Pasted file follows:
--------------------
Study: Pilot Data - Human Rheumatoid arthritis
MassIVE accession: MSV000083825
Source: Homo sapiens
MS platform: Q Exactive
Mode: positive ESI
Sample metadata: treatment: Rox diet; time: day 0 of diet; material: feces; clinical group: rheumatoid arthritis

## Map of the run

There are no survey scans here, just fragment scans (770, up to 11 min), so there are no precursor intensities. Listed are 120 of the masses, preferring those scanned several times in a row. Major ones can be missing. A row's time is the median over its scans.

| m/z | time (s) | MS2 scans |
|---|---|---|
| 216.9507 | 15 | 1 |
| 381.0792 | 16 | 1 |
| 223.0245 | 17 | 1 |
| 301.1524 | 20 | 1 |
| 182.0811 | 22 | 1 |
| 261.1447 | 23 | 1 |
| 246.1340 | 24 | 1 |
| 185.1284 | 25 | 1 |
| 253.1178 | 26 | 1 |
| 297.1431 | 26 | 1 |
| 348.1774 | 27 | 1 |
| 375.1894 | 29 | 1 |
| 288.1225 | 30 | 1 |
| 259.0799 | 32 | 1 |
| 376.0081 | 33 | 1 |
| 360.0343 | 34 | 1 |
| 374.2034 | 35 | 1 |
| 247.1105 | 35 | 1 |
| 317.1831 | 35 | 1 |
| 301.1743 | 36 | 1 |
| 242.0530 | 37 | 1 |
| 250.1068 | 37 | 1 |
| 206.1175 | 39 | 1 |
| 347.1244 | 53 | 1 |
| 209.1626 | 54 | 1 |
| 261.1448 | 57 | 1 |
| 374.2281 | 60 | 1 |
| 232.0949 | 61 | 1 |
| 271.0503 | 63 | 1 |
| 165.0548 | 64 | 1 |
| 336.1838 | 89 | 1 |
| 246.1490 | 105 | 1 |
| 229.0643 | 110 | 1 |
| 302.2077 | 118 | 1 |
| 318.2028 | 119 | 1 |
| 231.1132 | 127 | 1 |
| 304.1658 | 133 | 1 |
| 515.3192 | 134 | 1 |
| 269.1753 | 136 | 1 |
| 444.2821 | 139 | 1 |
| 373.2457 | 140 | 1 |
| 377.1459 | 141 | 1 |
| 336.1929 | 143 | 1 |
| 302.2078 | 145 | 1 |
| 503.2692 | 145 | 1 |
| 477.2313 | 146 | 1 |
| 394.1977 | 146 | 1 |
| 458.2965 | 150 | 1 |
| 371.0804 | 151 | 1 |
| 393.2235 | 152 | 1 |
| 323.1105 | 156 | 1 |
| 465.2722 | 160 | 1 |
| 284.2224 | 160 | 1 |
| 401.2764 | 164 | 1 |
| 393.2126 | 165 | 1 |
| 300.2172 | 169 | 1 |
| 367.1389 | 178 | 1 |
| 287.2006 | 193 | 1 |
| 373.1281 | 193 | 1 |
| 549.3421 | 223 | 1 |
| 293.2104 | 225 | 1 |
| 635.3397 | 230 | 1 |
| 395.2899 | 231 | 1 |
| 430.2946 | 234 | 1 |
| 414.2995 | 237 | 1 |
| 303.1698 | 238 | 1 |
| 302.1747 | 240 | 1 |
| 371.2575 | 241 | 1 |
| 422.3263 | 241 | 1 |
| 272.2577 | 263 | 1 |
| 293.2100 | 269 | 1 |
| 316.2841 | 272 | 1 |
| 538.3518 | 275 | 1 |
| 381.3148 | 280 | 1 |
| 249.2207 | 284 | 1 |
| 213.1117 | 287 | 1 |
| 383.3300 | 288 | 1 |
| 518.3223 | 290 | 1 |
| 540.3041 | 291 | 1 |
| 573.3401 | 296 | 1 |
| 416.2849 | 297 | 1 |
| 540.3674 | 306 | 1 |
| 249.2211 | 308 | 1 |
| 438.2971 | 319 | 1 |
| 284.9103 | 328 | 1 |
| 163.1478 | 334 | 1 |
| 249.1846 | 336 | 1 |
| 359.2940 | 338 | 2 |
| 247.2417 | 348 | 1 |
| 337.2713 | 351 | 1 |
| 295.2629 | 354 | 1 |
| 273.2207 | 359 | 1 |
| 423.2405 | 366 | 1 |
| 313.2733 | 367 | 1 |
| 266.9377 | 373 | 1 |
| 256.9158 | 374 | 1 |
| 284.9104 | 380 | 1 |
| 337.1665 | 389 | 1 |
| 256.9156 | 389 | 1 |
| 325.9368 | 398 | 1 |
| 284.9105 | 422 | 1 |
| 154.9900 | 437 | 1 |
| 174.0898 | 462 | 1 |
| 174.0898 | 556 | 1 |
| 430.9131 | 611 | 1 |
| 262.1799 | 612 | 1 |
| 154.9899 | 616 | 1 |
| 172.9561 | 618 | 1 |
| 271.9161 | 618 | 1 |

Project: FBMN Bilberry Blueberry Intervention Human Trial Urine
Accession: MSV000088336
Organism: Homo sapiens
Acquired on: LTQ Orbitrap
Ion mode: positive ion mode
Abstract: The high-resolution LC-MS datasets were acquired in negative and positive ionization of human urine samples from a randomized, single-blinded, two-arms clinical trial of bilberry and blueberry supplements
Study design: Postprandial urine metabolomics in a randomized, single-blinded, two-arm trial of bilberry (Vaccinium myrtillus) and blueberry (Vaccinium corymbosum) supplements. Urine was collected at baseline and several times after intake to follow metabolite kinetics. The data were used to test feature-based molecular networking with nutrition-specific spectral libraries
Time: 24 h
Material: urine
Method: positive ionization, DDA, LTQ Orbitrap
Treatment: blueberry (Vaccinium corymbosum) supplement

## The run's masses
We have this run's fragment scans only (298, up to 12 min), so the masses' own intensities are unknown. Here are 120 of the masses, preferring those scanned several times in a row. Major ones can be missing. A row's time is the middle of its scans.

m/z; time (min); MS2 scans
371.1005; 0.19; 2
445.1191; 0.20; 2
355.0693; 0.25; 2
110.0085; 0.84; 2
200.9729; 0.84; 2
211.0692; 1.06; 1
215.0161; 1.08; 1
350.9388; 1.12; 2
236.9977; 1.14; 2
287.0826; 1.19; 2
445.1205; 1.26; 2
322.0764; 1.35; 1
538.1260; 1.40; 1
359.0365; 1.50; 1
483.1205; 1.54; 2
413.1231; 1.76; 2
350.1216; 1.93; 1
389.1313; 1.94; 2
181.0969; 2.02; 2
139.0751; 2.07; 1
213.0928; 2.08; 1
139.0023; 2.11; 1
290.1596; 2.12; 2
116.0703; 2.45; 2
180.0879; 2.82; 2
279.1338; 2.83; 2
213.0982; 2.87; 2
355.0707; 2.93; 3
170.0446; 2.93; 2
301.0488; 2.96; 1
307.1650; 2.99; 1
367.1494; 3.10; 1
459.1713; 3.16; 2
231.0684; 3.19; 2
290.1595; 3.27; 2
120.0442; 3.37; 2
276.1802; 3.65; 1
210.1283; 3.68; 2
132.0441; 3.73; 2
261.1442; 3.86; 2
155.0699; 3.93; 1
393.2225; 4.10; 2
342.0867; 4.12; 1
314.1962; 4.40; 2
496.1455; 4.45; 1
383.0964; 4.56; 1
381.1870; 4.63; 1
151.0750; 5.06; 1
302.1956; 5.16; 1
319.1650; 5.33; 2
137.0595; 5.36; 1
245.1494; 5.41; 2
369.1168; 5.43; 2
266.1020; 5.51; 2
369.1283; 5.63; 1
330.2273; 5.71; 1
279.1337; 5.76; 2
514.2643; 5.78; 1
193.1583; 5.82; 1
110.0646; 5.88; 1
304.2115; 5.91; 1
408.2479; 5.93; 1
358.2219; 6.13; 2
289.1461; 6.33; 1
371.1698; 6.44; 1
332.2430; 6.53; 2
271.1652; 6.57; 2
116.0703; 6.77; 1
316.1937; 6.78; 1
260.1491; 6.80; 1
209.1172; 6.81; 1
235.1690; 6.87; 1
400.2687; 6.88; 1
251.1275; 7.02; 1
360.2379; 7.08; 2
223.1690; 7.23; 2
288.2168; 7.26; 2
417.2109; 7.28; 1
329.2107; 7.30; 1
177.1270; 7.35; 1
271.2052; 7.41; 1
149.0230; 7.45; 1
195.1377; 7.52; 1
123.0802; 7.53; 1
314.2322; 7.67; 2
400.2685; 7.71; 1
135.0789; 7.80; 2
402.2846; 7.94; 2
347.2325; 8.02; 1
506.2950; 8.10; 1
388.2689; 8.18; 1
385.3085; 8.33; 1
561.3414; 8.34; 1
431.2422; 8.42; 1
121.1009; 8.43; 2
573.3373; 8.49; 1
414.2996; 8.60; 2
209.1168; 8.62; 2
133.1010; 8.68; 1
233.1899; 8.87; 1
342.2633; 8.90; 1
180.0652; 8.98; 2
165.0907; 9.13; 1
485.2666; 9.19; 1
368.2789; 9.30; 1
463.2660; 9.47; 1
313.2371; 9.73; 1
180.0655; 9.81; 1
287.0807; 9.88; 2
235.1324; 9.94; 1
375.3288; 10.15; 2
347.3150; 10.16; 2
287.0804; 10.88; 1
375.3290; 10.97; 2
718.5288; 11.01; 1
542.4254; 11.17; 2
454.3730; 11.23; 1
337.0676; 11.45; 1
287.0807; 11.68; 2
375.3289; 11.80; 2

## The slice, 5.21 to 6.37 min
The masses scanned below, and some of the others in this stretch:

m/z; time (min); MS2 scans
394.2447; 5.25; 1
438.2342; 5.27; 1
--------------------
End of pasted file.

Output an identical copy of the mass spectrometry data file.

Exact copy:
Study: Pilot Data - Human Rheumatoid arthritis
MassIVE accession: MSV000083825
Source: Homo sapiens
MS platform: Q Exactive
Mode: positive ESI
Sample metadata: treatment: Rox diet; time: day 0 of diet; material: feces; clinical group: rheumatoid arthritis

## Map of the run

There are no survey scans here, just fragment scans (770, up to 11 min), so there are no precursor intensities. Listed are 120 of the masses, preferring those scanned several times in a row. Major ones can be missing. A row's time is the median over its scans.

| m/z | time (s) | MS2 scans |
|---|---|---|
| 216.9507 | 15 | 1 |
| 381.0792 | 16 | 1 |
| 223.0245 | 17 | 1 |
| 301.1524 | 20 | 1 |
| 182.0811 | 22 | 1 |
| 261.1447 | 23 | 1 |
| 246.1340 | 24 | 1 |
| 185.1284 | 25 | 1 |
| 253.1178 | 26 | 1 |
| 297.1431 | 26 | 1 |
| 348.1774 | 27 | 1 |
| 375.1894 | 29 | 1 |
| 288.1225 | 30 | 1 |
| 259.0799 | 32 | 1 |
| 376.0081 | 33 | 1 |
| 360.0343 | 34 | 1 |
| 374.2034 | 35 | 1 |
| 247.1105 | 35 | 1 |
| 317.1831 | 35 | 1 |
| 301.1743 | 36 | 1 |
| 242.0530 | 37 | 1 |
| 250.1068 | 37 | 1 |
| 206.1175 | 39 | 1 |
| 347.1244 | 53 | 1 |
| 209.1626 | 54 | 1 |
| 261.1448 | 57 | 1 |
| 374.2281 | 60 | 1 |
| 232.0949 | 61 | 1 |
| 271.0503 | 63 | 1 |
| 165.0548 | 64 | 1 |
| 336.1838 | 89 | 1 |
| 246.1490 | 105 | 1 |
| 229.0643 | 110 | 1 |
| 302.2077 | 118 | 1 |
| 318.2028 | 119 | 1 |
| 231.1132 | 127 | 1 |
| 304.1658 | 133 | 1 |
| 515.3192 | 134 | 1 |
| 269.1753 | 136 | 1 |
| 444.2821 | 139 | 1 |
| 373.2457 | 140 | 1 |
| 377.1459 | 141 | 1 |
| 336.1929 | 143 | 1 |
| 302.2078 | 145 | 1 |
| 503.2692 | 145 | 1 |
| 477.2313 | 146 | 1 |
| 394.1977 | 146 | 1 |
| 458.2965 | 150 | 1 |
| 371.0804 | 151 | 1 |
| 393.2235 | 152 | 1 |
| 323.1105 | 156 | 1 |
| 465.2722 | 160 | 1 |
| 284.2224 | 160 | 1 |
| 401.2764 | 164 | 1 |
| 393.2126 | 165 | 1 |
| 300.2172 | 169 | 1 |
| 367.1389 | 178 | 1 |
| 287.2006 | 193 | 1 |
| 373.1281 | 193 | 1 |
| 549.3421 | 223 | 1 |
| 293.2104 | 225 | 1 |
| 635.3397 | 230 | 1 |
| 395.2899 | 231 | 1 |
| 430.2946 | 234 | 1 |
| 414.2995 | 237 | 1 |
| 303.1698 | 238 | 1 |
| 302.1747 | 240 | 1 |
| 371.2575 | 241 | 1 |
| 422.3263 | 241 | 1 |
| 272.2577 | 263 | 1 |
| 293.2100 | 269 | 1 |
| 316.2841 | 272 | 1 |
| 538.3518 | 275 | 1 |
| 381.3148 | 280 | 1 |
| 249.2207 | 284 | 1 |
| 213.1117 | 287 | 1 |
| 383.3300 | 288 | 1 |
| 518.3223 | 290 | 1 |
| 540.3041 | 291 | 1 |
| 573.3401 | 296 | 1 |
| 416.2849 | 297 | 1 |
| 540.3674 | 306 | 1 |
| 249.2211 | 308 | 1 |
| 438.2971 | 319 | 1 |
| 284.9103 | 328 | 1 |
| 163.1478 | 334 | 1 |
| 249.1846 | 336 | 1 |
| 359.2940 | 338 | 2 |
| 247.2417 | 348 | 1 |
| 337.2713 | 351 | 1 |
| 295.2629 | 354 | 1 |
| 273.2207 | 359 | 1 |
| 423.2405 | 366 | 1 |
| 313.2733 | 367 | 1 |
| 266.9377 | 373 | 1 |
| 256.9158 | 374 | 1 |
| 284.9104 | 380 | 1 |
| 337.1665 | 389 | 1 |
| 256.9156 | 389 | 1 |
| 325.9368 | 398 | 1 |
| 284.9105 | 422 | 1 |
| 154.9900 | 437 | 1 |
| 174.0898 | 462 | 1 |
| 174.0898 | 556 | 1 |
| 430.9131 | 611 | 1 |
| 262.1799 | 612 | 1 |
| 154.9899 | 616 | 1 |
| 172.9561 | 618 | 1 |
| 271.9161 | 618 | 1 |

Project: FBMN Bilberry Blueberry Intervention Human Trial Urine
Accession: MSV000088336
Organism: Homo sapiens
Acquired on: LTQ Orbitrap
Ion mode: positive ion mode
Abstract: The high-resolution LC-MS datasets were acquired in negative and positive ionization of human urine samples from a randomized, single-blinded, two-arms clinical trial of bilberry and blueberry supplements
Study design: Postprandial urine metabolomics in a randomized, single-blinded, two-arm trial of bilberry (Vaccinium myrtillus) and blueberry (Vaccinium corymbosum) supplements. Urine was collected at baseline and several times after intake to follow metabolite kinetics. The data were used to test feature-based molecular networking with nutrition-specific spectral libraries
Time: 24 h
Material: urine
Method: positive ionization, DDA, LTQ Orbitrap
Treatment: blueberry (Vaccinium corymbosum) supplement

## The run's masses
We have this run's fragment scans only (298, up to 12 min), so the masses' own intensities are unknown. Here are 120 of the masses, preferring those scanned several times in a row. Major ones can be missing. A row's time is the middle of its scans.

m/z; time (min); MS2 scans
371.1005; 0.19; 2
445.1191; 0.20; 2
355.0693; 0.25; 2
110.0085; 0.84; 2
200.9729; 0.84; 2
211.0692; 1.06; 1
215.0161; 1.08; 1
350.9388; 1.12; 2
236.9977; 1.14; 2
287.0826; 1.19; 2
445.1205; 1.26; 2
322.0764; 1.35; 1
538.1260; 1.40; 1
359.0365; 1.50; 1
483.1205; 1.54; 2
413.1231; 1.76; 2
350.1216; 1.93; 1
389.1313; 1.94; 2
181.0969; 2.02; 2
139.0751; 2.07; 1
213.0928; 2.08; 1
139.0023; 2.11; 1
290.1596; 2.12; 2
116.0703; 2.45; 2
180.0879; 2.82; 2
279.1338; 2.83; 2
213.0982; 2.87; 2
355.0707; 2.93; 3
170.0446; 2.93; 2
301.0488; 2.96; 1
307.1650; 2.99; 1
367.1494; 3.10; 1
459.1713; 3.16; 2
231.0684; 3.19; 2
290.1595; 3.27; 2
120.0442; 3.37; 2
276.1802; 3.65; 1
210.1283; 3.68; 2
132.0441; 3.73; 2
261.1442; 3.86; 2
155.0699; 3.93; 1
393.2225; 4.10; 2
342.0867; 4.12; 1
314.1962; 4.40; 2
496.1455; 4.45; 1
383.0964; 4.56; 1
381.1870; 4.63; 1
151.0750; 5.06; 1
302.1956; 5.16; 1
319.1650; 5.33; 2
137.0595; 5.36; 1
245.1494; 5.41; 2
369.1168; 5.43; 2
266.1020; 5.51; 2
369.1283; 5.63; 1
330.2273; 5.71; 1
279.1337; 5.76; 2
514.2643; 5.78; 1
193.1583; 5.82; 1
110.0646; 5.88; 1
304.2115; 5.91; 1
408.2479; 5.93; 1
358.2219; 6.13; 2
289.1461; 6.33; 1
371.1698; 6.44; 1
332.2430; 6.53; 2
271.1652; 6.57; 2
116.0703; 6.77; 1
316.1937; 6.78; 1
260.1491; 6.80; 1
209.1172; 6.81; 1
235.1690; 6.87; 1
400.2687; 6.88; 1
251.1275; 7.02; 1
360.2379; 7.08; 2
223.1690; 7.23; 2
288.2168; 7.26; 2
417.2109; 7.28; 1
329.2107; 7.30; 1
177.1270; 7.35; 1
271.2052; 7.41; 1
149.0230; 7.45; 1
195.1377; 7.52; 1
123.0802; 7.53; 1
314.2322; 7.67; 2
400.2685; 7.71; 1
135.0789; 7.80; 2
402.2846; 7.94; 2
347.2325; 8.02; 1
506.2950; 8.10; 1
388.2689; 8.18; 1
385.3085; 8.33; 1
561.3414; 8.34; 1
431.2422; 8.42; 1
121.1009; 8.43; 2
573.3373; 8.49; 1
414.2996; 8.60; 2
209.1168; 8.62; 2
133.1010; 8.68; 1
233.1899; 8.87; 1
342.2633; 8.90; 1
180.0652; 8.98; 2
165.0907; 9.13; 1
485.2666; 9.19; 1
368.2789; 9.30; 1
463.2660; 9.47; 1
313.2371; 9.73; 1
180.0655; 9.81; 1
287.0807; 9.88; 2
235.1324; 9.94; 1
375.3288; 10.15; 2
347.3150; 10.16; 2
287.0804; 10.88; 1
375.3290; 10.97; 2
718.5288; 11.01; 1
542.4254; 11.17; 2
454.3730; 11.23; 1
337.0676; 11.45; 1
287.0807; 11.68; 2
375.3289; 11.80; 2

## The slice, 5.21 to 6.37 min
The masses scanned below, and some of the others in this stretch:

m/z; time (min); MS2 scans
394.2447; 5.25; 1
438.2342; 5.27; 1